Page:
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Hybrid integration of scalable mechanical and magnetophoretic focusing for magnetic flow cytometry

: Reisbeck, Mathias; Richter, Lukas; Helou, Michael Johannes; Arlinghaus, Stephan; Anton, Birgit; Dommelen, Ignas van; Nitzsche, Mario; Baßler, Michael; Kappes, Barbara; Friedrich, Oliver; Hayden, Oliver


Biosensors & bioelectronics 109 (2018), pp.98-108
ISSN: 0956-5663
ISSN: 1873-4235
Bundesministerium für Bildung und Forschung BMBF
13N12013; WING
Werkstoff-innovationen für Industrie und Gesellschaft
Journal Article
Fraunhofer IMM ()
magnetoresistance; sensor integration; Point-of-Care; flow cytometry; Magnetophoresis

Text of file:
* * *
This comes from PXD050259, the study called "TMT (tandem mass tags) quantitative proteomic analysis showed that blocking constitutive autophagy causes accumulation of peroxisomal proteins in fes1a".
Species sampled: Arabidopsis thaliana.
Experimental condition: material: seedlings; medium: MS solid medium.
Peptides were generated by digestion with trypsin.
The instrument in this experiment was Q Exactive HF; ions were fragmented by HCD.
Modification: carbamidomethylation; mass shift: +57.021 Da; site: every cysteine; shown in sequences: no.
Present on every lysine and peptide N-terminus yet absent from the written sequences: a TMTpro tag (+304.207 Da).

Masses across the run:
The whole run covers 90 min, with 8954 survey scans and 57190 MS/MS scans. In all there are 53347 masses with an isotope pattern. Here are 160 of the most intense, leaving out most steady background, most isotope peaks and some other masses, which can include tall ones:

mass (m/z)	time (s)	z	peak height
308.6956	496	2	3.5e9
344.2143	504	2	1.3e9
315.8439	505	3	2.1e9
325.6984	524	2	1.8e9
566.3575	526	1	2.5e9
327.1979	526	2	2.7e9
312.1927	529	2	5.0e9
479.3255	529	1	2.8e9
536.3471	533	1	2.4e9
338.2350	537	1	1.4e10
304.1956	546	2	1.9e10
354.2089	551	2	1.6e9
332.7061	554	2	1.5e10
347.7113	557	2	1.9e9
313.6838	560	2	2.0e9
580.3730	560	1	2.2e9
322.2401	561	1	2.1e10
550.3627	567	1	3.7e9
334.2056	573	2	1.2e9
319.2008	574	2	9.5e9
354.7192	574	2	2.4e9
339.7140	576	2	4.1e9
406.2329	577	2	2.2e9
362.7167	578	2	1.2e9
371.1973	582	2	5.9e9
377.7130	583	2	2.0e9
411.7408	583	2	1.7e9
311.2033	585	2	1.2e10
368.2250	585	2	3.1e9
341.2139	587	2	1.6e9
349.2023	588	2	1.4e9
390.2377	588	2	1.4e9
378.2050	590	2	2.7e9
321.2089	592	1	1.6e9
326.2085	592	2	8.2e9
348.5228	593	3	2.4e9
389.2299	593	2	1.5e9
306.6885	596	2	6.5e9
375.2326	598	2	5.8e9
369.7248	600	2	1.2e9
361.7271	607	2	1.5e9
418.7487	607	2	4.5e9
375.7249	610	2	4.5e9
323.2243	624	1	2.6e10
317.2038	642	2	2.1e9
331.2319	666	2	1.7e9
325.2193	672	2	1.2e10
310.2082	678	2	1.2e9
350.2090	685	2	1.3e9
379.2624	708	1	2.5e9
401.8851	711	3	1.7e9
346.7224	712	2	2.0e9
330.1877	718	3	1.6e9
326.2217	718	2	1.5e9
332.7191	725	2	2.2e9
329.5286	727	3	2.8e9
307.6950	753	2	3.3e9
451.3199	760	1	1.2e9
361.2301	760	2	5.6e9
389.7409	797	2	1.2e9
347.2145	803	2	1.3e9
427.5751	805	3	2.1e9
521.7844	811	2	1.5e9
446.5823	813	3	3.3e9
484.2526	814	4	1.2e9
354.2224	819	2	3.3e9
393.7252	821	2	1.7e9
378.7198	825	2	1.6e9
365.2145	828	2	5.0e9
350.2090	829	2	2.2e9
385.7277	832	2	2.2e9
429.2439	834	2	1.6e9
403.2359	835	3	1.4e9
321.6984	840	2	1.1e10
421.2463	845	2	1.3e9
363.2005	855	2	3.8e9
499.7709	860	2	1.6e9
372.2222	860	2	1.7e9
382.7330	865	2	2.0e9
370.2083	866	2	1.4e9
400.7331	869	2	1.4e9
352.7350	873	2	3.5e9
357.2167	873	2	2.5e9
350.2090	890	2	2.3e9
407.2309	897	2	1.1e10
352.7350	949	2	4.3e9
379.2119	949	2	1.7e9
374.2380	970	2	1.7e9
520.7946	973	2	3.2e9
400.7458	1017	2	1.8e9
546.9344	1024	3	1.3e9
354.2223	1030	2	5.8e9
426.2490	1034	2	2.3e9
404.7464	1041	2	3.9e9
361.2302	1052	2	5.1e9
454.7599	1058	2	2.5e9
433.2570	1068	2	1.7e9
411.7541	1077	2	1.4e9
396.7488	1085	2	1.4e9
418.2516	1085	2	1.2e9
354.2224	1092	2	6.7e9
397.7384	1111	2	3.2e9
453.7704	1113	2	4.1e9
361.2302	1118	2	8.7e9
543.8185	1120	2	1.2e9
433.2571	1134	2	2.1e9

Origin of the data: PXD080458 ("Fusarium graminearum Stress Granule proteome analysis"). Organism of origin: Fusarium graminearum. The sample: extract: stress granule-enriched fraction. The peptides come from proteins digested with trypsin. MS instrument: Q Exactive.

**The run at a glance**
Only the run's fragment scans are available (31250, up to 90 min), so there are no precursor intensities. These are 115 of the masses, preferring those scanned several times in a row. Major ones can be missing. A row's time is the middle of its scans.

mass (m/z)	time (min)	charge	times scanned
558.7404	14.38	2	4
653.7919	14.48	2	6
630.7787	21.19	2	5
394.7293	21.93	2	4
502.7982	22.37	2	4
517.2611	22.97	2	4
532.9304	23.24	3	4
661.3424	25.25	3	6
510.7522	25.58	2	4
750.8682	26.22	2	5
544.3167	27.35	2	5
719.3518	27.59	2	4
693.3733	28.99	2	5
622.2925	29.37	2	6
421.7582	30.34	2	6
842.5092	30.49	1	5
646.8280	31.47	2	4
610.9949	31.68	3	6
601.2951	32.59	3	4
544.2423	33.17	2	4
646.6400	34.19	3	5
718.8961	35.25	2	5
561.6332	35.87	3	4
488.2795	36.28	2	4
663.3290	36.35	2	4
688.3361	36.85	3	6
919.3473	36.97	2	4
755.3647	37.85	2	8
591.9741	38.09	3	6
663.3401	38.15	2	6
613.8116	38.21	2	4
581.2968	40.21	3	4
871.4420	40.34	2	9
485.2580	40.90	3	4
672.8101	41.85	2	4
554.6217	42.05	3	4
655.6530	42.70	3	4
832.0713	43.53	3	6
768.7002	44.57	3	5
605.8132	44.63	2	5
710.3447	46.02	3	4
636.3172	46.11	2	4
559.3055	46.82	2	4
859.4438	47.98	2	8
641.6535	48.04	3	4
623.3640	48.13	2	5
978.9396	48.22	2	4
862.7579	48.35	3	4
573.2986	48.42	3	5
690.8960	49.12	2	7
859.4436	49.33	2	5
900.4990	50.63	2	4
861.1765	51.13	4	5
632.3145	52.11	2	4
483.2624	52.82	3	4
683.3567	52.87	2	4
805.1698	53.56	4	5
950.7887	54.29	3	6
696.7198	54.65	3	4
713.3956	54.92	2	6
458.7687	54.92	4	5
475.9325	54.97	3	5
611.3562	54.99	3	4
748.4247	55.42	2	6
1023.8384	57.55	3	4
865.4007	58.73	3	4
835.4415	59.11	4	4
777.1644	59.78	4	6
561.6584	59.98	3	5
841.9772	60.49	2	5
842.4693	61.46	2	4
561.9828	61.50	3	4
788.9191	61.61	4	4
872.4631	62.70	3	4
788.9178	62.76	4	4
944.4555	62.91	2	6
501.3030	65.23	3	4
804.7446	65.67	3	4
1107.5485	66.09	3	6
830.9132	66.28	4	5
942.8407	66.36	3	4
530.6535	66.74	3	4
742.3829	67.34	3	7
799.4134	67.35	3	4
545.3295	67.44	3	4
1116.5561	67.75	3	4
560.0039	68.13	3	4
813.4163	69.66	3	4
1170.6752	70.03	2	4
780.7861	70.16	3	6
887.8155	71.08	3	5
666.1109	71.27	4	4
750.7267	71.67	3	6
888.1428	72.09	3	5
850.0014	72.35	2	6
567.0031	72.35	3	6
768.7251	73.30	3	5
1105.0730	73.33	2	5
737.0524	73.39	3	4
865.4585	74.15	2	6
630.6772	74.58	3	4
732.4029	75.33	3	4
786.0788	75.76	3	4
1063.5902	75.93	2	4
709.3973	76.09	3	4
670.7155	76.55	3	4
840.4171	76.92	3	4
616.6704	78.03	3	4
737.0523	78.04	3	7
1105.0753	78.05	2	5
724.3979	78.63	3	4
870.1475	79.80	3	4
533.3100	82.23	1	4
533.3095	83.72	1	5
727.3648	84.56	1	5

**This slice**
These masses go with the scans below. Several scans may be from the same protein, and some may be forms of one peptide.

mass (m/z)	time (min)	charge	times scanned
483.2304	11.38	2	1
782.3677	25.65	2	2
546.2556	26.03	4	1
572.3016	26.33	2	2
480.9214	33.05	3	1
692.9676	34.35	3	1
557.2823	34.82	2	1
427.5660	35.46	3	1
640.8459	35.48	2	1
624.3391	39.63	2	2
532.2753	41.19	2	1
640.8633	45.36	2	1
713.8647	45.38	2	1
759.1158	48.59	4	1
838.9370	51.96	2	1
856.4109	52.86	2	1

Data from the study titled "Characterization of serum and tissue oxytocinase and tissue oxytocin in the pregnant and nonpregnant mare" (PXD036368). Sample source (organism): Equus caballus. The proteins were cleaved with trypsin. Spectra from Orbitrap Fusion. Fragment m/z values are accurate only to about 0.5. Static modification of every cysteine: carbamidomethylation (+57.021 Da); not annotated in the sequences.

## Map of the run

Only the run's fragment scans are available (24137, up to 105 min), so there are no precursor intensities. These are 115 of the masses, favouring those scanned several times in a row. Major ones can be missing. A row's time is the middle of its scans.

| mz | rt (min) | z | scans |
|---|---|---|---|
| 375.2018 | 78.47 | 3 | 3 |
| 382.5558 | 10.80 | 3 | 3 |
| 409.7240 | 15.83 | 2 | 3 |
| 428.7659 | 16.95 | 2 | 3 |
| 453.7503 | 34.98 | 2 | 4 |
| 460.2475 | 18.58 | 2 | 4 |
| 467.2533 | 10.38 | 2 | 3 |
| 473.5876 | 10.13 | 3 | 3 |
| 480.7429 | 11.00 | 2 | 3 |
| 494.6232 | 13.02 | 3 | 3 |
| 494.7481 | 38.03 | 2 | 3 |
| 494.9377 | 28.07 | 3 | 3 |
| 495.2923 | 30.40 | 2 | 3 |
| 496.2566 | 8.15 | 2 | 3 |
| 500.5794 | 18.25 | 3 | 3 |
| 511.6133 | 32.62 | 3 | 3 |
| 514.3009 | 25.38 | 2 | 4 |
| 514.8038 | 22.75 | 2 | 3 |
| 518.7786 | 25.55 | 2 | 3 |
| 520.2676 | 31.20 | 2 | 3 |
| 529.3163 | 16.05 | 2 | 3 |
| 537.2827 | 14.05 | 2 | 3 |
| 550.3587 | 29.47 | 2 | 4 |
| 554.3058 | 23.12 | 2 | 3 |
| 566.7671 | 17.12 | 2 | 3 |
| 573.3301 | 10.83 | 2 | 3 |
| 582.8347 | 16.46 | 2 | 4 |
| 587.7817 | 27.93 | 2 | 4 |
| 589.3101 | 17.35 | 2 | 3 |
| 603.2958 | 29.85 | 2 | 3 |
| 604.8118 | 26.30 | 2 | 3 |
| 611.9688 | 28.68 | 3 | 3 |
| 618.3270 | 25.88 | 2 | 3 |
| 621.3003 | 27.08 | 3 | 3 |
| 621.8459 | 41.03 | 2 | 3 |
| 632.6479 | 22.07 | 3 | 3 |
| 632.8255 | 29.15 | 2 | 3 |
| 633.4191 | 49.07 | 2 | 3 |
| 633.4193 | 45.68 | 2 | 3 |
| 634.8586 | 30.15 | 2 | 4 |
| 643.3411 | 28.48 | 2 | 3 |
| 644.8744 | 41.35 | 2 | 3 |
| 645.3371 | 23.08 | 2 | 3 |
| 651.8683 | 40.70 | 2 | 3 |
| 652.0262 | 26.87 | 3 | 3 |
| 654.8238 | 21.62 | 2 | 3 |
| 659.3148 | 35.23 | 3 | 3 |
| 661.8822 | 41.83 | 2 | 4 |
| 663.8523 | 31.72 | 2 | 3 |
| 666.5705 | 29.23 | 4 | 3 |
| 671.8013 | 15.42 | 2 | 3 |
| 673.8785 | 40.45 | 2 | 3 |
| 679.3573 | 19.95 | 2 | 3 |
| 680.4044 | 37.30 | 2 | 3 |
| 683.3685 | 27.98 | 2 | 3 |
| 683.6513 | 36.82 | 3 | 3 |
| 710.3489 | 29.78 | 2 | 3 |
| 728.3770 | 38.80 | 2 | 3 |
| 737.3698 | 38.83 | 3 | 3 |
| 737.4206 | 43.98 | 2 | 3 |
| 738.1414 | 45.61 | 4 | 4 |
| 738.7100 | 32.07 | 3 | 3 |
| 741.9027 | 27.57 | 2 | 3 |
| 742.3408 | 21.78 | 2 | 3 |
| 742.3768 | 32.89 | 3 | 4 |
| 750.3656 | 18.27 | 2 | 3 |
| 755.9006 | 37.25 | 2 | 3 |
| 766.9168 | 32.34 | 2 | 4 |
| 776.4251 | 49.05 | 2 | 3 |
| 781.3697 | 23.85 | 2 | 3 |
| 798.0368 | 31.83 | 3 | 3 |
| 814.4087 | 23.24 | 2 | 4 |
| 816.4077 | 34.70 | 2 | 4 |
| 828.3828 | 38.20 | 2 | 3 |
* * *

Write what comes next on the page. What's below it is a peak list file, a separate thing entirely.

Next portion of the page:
Time-of-flight (TOF) magnetic sensing of rolling immunomagnetically-labeled cells offers great potential for single cell function analysis at the bedside in even optically opaque media, such as whole blood. However, due to the spatial resolution of the sensor and the low flow rate regime required to observe the behavior of rolling cells, the concentration range of such a workflow is limited. Potential clinical applications, such as testing of leukocyte function, require a cytometer which can cover a cell concentration range of several orders of magnitude. This is a challenging task for an integrated dilution-free workflow, as for high cell concentrations coincidences need to be avoided, while for low cell concentrations sufficient statistics should be provided in a reasonable time-to-result. Here, we extend the spatial bandwidth of a magnetoresistive sensor with an adaptive and integratable workflow concept combining mechanical and magnetophoretic guiding of magnetically labeled targets for in-situ enrichment over a dynamic concentration range of 3 orders of magnitude. We achieve hybrid integration of the enrichment strategy in a cartridge mold and a giant-magnetoresistance (GMR) sensor in a functionalized Quad Flat No-Lead (QFN) package, which allows for miniaturization of the Si footprint for potential low-cost bedside testing. The enrichment results demonstrate that TOF magnetic flow cytometry with adaptive particle focusing can match the clinical requirements for a point-of-care (POC) cytometer and can potentially be of interest for other sheath-less methodologies requiring workflow integration.